What else needs to be tweaked in the Labour Movement?

Chan Chun Sing_2_0

We now know that NTUC Deputy Secretary-General Chan Chun Sing will take over the helm from outgoing Secretary-General Lim Swee Say from 4 May onwards.

Chan promised to build upon Lim’s work and legacy. But here’s a few things we hope can be tweaked and made better in the labour movement:

blue-collar worker

1.) SkillsFuture

Yes, the labour movement supports the Manpower Ministry’s slew of SkillsFuture initiatives. But what can possibly help union members especially PMEs (Professionals, Managers and Executives) is perhaps making employers implement a policy that will make it compulsory for employees to make use of the SkillsFuture credits to attend courses relevant to the employee’s nature of work.



2.) Wages: Low & Middle

The progressive wage model has been implemented in two sectors – cleaning and security, with a third one – landscaping – in the pipelines.  But there should be a greater push for more companies to buy in to the progressive wage model in order to push up the wages of the low-wage earners.

But there should be a push for companies to implement a progressive wage model for the middle-income employees as well in order that wages can go up sustainably with productivity increases.



3.) Progressive Wage Model (PWM)

As mentioned above, the PWM should be made more ubiquitous in the negotiations between unions and companies. If it really is for the good of workers, then the PWM should be a key point within the agreements to uplift the livelihood of workers.



4.) An eye on the Government

In many ways, the labour movement should continue to be the eye on the government in its push for productivity, job opportunities and in the fair consideration framework.

If the focus is to boost the Singaporean core in the workforce, then the unions can help to keep an eye on companies to consider Singaporeans first in their hiring.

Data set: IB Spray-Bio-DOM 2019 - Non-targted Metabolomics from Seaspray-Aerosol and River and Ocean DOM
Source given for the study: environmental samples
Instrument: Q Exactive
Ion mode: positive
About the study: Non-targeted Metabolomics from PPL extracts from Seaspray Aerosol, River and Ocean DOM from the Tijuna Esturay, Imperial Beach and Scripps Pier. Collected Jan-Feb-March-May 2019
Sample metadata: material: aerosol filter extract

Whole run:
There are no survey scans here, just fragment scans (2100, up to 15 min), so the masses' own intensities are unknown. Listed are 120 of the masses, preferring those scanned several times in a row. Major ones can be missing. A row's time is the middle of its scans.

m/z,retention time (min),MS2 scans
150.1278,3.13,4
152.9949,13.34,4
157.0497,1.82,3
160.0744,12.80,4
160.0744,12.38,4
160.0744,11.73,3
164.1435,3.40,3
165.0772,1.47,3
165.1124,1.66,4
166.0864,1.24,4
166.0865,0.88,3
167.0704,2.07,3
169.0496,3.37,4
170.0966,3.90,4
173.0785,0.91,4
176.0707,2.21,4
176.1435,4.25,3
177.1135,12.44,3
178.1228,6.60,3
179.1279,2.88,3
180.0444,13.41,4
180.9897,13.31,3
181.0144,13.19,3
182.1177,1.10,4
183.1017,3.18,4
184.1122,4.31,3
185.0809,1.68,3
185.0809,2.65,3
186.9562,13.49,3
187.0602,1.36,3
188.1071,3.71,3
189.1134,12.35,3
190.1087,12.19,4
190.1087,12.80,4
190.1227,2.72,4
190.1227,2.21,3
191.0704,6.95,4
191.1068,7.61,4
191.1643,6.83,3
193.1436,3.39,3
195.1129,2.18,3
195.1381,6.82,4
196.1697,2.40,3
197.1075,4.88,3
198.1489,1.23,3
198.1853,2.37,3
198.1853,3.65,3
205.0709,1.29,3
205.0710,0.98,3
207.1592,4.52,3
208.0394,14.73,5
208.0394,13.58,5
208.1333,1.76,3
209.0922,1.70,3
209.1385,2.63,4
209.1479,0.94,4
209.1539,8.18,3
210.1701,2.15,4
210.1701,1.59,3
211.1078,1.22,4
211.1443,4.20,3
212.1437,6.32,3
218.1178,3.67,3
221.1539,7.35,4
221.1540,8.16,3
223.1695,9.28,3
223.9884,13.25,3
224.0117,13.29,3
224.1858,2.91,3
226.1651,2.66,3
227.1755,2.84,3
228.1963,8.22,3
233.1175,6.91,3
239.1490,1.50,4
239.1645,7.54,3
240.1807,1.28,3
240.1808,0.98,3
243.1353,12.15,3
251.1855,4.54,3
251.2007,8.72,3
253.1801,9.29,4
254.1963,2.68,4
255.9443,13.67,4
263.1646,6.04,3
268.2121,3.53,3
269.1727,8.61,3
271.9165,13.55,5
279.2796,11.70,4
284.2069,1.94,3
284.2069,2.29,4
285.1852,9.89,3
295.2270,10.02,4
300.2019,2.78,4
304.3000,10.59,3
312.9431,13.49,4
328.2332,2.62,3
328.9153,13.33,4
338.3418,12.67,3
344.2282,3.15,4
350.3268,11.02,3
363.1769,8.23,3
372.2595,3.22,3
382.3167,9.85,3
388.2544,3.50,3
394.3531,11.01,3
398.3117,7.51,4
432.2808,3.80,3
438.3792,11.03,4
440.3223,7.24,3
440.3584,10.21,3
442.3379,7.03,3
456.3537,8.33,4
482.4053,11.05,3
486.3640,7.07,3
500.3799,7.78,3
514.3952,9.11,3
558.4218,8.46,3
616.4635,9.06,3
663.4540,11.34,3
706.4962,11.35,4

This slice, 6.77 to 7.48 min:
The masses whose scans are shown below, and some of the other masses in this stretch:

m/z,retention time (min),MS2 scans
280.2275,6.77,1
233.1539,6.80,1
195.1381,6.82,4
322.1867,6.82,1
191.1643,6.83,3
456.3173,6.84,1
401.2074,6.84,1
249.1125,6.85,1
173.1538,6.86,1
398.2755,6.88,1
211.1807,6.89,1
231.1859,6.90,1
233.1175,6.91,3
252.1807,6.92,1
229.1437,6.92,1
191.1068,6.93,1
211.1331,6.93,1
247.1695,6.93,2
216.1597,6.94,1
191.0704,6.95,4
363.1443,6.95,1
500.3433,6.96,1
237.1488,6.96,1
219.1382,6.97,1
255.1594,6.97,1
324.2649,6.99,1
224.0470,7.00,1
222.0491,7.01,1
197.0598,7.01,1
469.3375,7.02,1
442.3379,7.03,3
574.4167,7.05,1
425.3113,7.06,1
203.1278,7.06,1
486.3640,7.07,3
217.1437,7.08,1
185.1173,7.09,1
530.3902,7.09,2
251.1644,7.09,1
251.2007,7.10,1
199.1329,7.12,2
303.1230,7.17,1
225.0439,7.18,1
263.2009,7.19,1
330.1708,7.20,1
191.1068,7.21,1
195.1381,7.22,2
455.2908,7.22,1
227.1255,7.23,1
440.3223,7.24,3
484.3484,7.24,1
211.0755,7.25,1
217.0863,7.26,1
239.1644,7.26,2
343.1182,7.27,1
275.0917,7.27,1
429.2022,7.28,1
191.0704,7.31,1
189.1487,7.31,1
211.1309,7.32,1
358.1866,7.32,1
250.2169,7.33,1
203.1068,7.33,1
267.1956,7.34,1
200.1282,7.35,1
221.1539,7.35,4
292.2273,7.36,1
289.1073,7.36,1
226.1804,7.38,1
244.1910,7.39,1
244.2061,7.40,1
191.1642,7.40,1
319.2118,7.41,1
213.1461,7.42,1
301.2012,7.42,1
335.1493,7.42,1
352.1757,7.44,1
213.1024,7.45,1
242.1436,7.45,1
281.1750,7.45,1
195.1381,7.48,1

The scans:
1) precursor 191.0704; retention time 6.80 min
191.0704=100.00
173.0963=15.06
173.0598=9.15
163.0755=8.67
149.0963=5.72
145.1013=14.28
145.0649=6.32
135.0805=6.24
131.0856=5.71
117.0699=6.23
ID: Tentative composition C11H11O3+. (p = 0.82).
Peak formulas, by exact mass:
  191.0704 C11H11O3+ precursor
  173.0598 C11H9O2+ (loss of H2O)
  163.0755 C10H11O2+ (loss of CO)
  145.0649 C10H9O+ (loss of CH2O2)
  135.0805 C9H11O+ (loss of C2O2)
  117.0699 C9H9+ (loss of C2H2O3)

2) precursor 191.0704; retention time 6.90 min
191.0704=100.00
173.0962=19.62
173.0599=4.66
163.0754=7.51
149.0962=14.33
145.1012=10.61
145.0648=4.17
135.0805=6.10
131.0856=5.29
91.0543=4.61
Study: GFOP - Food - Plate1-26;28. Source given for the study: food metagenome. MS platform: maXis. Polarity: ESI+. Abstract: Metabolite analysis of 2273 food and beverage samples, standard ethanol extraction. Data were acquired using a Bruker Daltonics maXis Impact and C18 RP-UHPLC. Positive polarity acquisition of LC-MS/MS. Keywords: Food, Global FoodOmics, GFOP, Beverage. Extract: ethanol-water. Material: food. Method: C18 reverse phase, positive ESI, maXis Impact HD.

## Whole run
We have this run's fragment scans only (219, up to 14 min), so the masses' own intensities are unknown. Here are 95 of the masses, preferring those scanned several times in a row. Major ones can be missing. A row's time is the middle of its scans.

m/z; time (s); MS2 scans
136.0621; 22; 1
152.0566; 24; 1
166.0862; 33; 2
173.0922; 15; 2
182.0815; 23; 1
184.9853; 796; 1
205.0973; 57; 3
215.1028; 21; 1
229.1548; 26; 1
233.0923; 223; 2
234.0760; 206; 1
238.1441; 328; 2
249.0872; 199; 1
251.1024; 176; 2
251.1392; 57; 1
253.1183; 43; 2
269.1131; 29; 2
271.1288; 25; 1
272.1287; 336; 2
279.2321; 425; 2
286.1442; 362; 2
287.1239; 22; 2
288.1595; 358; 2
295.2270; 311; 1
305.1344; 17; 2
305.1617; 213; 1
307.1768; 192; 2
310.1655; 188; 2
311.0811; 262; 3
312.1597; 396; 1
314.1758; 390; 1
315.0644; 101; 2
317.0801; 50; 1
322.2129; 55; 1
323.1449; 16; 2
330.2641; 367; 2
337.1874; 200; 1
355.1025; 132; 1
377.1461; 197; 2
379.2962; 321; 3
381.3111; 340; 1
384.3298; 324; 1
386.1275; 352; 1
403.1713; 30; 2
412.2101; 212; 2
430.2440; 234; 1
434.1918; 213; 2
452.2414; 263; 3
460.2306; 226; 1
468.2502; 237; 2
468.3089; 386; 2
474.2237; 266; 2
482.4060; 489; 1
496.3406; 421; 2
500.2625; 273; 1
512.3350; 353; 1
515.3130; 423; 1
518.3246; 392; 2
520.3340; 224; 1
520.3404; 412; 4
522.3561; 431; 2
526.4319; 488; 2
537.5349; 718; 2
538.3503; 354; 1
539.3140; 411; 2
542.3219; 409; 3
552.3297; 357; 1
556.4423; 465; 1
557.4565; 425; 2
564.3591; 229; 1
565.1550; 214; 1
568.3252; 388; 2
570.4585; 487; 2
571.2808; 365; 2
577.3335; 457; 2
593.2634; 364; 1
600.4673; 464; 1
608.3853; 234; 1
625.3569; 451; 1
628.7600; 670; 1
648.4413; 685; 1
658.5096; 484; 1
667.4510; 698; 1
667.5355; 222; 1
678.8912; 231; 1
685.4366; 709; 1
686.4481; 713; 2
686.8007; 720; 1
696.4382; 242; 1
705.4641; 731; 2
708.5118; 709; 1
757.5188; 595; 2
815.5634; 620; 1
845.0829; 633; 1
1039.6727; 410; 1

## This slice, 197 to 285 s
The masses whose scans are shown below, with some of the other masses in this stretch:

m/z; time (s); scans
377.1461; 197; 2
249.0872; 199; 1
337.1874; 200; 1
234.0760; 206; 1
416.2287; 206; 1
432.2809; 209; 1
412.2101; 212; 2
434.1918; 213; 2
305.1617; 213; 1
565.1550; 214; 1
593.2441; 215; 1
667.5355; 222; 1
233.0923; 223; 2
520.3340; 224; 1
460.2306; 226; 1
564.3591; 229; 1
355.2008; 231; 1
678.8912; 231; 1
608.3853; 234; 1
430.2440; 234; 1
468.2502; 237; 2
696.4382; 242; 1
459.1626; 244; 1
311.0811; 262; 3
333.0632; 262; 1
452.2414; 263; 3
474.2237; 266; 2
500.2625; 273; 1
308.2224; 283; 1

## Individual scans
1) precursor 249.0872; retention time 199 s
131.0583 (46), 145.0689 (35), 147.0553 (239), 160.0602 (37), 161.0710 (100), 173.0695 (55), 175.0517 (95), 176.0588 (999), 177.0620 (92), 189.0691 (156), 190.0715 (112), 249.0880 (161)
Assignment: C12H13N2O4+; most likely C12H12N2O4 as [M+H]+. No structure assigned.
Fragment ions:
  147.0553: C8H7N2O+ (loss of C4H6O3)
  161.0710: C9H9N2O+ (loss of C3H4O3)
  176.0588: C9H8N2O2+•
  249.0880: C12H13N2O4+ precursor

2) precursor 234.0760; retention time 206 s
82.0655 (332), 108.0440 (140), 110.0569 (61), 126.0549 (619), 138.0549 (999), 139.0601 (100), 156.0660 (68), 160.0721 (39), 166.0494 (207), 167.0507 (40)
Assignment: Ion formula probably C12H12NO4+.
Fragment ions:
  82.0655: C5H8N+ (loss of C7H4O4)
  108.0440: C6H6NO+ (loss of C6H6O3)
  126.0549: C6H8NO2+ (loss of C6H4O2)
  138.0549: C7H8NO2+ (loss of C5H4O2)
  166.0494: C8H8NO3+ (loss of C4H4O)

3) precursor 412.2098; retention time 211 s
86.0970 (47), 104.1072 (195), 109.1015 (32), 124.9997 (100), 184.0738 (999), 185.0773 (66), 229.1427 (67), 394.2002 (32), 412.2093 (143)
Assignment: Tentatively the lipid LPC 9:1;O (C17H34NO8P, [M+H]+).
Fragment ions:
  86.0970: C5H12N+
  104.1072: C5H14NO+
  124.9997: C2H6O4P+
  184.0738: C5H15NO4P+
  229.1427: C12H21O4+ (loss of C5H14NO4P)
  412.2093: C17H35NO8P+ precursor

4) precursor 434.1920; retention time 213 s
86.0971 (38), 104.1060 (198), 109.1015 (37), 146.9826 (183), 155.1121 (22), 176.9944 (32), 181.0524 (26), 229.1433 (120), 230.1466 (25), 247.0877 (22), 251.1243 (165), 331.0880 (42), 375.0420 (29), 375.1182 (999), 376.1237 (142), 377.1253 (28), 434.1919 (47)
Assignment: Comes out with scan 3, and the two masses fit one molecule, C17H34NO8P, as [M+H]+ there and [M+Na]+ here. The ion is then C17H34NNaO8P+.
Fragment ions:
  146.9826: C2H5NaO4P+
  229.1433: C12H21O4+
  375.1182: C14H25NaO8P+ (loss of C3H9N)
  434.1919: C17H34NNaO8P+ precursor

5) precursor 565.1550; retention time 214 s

5.) Industrial Harmony

The workforce already enjoys a harmonious tripartite system, between employers and the government. But perhaps more could be done to have better collaboration? Especially since Minister Lim is due to cross over to the Manpower Ministry.



6.) Women at work

Perhaps the labour movement can help to push for more companies to adopt practices that allow mothers to return to the workforce.

In fact, it can also encourage companies to returning mothers by offering incentives to do so.



7.) Employer behaviours

We know some employers are not as cooperative as others in their relationship and dealings with unions. Some may not be as willing to agree with unions when negotiating collective agreements. But the labour movement needs to be more firm in negotiating more for union members, after all the welfare of the union members is the main concern of the unions.

8.) Freelancers

Representing freelancers is one new area that the labour movement is venturing into. So perhaps the way to better represent freelancers is to know about their key concerns and problems, such as their CPF contributions which is close to nothing because they are not in a direct hire arrangement.


These are just some of things within the labour movement that needs to be tweaked and improved on. And I hope that as Minister Chan takes over the helm from May, he can make a difference of the livelihood of Singaporean workers and build a better place for Singaporeans.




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